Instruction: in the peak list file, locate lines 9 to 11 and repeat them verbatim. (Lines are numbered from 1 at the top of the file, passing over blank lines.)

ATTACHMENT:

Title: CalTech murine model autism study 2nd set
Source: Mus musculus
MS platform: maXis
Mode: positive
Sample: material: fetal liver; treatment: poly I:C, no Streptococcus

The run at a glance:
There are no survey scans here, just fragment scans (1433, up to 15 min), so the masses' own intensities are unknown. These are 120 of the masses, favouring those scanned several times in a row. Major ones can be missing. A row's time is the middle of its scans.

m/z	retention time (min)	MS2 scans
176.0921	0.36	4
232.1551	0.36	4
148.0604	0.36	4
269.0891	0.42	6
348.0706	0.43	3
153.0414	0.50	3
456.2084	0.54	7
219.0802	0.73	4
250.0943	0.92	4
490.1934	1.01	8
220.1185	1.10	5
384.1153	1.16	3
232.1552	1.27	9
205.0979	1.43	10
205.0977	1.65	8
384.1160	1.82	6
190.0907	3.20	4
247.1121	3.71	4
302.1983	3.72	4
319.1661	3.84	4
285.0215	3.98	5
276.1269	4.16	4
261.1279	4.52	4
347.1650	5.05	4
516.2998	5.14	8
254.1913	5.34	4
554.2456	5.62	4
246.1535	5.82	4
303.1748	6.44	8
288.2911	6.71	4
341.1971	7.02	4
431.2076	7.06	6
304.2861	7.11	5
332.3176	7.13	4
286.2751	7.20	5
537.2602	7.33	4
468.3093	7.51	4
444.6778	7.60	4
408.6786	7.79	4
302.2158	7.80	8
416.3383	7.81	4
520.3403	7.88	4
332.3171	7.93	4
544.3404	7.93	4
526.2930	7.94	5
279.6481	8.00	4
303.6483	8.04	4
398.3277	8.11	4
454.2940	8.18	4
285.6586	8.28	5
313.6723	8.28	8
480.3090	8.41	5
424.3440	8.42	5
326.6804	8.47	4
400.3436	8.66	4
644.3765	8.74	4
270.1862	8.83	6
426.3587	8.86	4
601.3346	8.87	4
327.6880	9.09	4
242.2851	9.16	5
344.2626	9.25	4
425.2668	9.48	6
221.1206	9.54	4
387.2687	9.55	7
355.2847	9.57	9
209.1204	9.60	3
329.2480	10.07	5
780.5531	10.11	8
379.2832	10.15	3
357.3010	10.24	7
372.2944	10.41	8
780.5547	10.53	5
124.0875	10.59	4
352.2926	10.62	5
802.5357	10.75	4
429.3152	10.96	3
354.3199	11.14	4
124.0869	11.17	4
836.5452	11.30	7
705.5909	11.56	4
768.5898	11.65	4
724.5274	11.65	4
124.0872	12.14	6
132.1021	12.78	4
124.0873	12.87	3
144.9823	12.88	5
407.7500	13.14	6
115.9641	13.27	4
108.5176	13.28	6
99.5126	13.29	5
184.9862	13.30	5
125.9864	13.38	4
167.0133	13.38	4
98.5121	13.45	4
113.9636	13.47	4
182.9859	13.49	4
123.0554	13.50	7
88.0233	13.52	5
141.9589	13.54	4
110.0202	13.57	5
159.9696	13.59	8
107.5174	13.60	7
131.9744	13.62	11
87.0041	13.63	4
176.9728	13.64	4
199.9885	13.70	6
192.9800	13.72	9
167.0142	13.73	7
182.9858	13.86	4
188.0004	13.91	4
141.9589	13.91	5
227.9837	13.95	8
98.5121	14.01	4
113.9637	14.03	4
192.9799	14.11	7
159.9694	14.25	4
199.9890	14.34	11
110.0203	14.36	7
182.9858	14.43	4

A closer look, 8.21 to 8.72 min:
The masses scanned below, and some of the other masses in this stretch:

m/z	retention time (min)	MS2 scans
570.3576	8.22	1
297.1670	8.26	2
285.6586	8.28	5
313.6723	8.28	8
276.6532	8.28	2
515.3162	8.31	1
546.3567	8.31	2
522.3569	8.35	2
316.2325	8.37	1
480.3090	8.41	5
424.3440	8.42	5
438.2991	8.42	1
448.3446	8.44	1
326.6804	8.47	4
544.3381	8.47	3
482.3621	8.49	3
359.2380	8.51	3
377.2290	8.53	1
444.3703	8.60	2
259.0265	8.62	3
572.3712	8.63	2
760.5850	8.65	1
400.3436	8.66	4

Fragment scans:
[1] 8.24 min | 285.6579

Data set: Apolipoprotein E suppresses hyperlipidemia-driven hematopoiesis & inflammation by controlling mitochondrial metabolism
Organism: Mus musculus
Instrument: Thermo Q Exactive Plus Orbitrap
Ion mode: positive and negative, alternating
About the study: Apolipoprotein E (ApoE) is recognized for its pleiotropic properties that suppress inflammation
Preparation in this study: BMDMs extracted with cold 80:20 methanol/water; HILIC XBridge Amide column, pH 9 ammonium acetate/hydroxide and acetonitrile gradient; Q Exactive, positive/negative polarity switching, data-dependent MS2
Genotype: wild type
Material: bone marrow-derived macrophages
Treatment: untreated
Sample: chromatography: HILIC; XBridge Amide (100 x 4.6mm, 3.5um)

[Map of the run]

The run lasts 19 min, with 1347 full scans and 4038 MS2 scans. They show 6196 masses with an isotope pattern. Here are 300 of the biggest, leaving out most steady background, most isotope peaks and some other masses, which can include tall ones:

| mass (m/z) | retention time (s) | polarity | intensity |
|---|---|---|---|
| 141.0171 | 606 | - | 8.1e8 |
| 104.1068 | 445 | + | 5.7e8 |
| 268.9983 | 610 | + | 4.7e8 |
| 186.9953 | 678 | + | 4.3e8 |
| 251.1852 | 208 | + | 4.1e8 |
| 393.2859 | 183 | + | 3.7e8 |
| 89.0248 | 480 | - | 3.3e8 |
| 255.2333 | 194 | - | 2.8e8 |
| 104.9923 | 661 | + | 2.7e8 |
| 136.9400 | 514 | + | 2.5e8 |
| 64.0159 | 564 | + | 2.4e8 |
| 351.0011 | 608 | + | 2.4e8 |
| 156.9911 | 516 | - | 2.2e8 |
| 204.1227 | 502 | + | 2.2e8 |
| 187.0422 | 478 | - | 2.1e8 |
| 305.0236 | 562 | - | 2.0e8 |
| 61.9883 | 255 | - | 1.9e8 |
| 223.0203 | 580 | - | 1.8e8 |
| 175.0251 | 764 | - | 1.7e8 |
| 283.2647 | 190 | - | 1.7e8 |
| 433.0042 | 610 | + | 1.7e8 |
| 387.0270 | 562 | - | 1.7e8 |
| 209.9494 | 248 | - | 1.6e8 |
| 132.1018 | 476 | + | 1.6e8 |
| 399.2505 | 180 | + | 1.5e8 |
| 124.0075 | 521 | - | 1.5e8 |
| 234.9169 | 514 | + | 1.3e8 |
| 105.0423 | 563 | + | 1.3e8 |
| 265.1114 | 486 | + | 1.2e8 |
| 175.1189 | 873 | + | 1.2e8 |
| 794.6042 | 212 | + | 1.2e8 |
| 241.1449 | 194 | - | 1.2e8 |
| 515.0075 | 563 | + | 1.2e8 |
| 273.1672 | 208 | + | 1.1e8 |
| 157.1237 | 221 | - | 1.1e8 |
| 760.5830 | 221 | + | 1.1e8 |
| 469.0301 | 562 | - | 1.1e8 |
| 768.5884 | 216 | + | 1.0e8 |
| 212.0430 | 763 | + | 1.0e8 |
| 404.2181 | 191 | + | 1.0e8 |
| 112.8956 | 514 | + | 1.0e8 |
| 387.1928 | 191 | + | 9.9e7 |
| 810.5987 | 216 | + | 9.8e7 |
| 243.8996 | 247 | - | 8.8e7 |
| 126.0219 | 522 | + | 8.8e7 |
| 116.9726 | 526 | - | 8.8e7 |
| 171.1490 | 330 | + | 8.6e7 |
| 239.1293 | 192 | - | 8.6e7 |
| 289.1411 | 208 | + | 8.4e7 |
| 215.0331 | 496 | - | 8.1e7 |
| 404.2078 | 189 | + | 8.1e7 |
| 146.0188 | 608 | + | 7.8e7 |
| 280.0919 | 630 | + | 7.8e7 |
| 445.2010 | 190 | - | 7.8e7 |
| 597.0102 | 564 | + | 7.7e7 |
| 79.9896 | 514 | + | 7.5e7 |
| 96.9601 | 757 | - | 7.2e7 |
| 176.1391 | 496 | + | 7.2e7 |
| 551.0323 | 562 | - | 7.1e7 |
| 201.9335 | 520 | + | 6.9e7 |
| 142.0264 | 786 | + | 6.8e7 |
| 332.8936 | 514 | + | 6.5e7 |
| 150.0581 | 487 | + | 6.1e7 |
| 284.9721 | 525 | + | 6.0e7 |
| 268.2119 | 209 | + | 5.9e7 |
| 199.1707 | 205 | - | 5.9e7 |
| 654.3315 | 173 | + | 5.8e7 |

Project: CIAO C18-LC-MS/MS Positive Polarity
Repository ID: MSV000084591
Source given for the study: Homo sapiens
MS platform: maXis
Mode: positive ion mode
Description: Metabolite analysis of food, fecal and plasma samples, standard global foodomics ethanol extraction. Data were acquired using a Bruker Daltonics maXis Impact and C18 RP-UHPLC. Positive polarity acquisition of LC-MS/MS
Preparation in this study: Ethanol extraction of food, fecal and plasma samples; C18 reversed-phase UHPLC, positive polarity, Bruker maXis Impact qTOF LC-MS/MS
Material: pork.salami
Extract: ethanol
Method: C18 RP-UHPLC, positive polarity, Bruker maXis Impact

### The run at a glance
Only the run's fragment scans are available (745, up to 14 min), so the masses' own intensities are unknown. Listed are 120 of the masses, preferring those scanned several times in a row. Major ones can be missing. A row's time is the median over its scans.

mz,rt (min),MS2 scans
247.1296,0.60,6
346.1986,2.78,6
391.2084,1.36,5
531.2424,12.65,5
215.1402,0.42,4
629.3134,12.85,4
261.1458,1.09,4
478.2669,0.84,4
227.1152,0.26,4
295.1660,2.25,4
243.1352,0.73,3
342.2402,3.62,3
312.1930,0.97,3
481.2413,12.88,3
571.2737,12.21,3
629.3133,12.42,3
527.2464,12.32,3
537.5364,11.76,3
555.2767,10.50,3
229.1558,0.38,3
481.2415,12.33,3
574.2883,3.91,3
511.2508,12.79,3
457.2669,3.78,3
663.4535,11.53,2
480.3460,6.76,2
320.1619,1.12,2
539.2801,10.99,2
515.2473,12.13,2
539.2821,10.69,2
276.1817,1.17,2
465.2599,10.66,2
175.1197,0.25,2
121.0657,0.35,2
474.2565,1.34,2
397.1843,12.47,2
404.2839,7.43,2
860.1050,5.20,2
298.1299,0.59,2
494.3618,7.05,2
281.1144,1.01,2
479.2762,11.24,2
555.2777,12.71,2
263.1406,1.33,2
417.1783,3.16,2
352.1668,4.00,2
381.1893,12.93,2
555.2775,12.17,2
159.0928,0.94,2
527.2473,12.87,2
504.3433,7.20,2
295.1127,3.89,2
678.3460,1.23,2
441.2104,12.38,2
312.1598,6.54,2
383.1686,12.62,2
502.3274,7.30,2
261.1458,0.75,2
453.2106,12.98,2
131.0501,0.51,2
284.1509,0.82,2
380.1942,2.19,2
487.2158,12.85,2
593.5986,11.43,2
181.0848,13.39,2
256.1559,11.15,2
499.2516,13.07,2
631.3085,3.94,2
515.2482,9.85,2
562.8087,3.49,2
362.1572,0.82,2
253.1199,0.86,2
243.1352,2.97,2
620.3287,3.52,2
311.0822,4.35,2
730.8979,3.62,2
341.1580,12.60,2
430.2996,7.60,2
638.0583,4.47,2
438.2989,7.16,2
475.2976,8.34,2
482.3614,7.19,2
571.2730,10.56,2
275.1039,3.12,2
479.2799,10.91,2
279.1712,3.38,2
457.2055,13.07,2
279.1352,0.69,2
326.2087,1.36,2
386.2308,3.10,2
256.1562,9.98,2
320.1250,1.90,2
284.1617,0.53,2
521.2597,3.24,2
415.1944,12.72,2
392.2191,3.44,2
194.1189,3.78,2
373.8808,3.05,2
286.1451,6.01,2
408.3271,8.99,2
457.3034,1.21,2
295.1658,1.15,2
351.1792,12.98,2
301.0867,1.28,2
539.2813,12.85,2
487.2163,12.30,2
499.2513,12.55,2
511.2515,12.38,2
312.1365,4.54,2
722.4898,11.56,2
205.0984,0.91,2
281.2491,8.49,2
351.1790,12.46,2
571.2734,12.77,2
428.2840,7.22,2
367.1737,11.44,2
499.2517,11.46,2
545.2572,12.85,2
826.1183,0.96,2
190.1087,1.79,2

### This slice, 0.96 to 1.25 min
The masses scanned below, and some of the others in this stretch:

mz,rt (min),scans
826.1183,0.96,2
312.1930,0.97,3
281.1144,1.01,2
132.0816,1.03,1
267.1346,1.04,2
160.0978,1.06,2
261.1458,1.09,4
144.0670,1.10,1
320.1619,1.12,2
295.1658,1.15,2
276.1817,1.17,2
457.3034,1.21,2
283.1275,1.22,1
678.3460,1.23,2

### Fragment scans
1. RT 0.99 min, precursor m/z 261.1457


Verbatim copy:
176.0921	0.36	4
232.1551	0.36	4
148.0604	0.36	4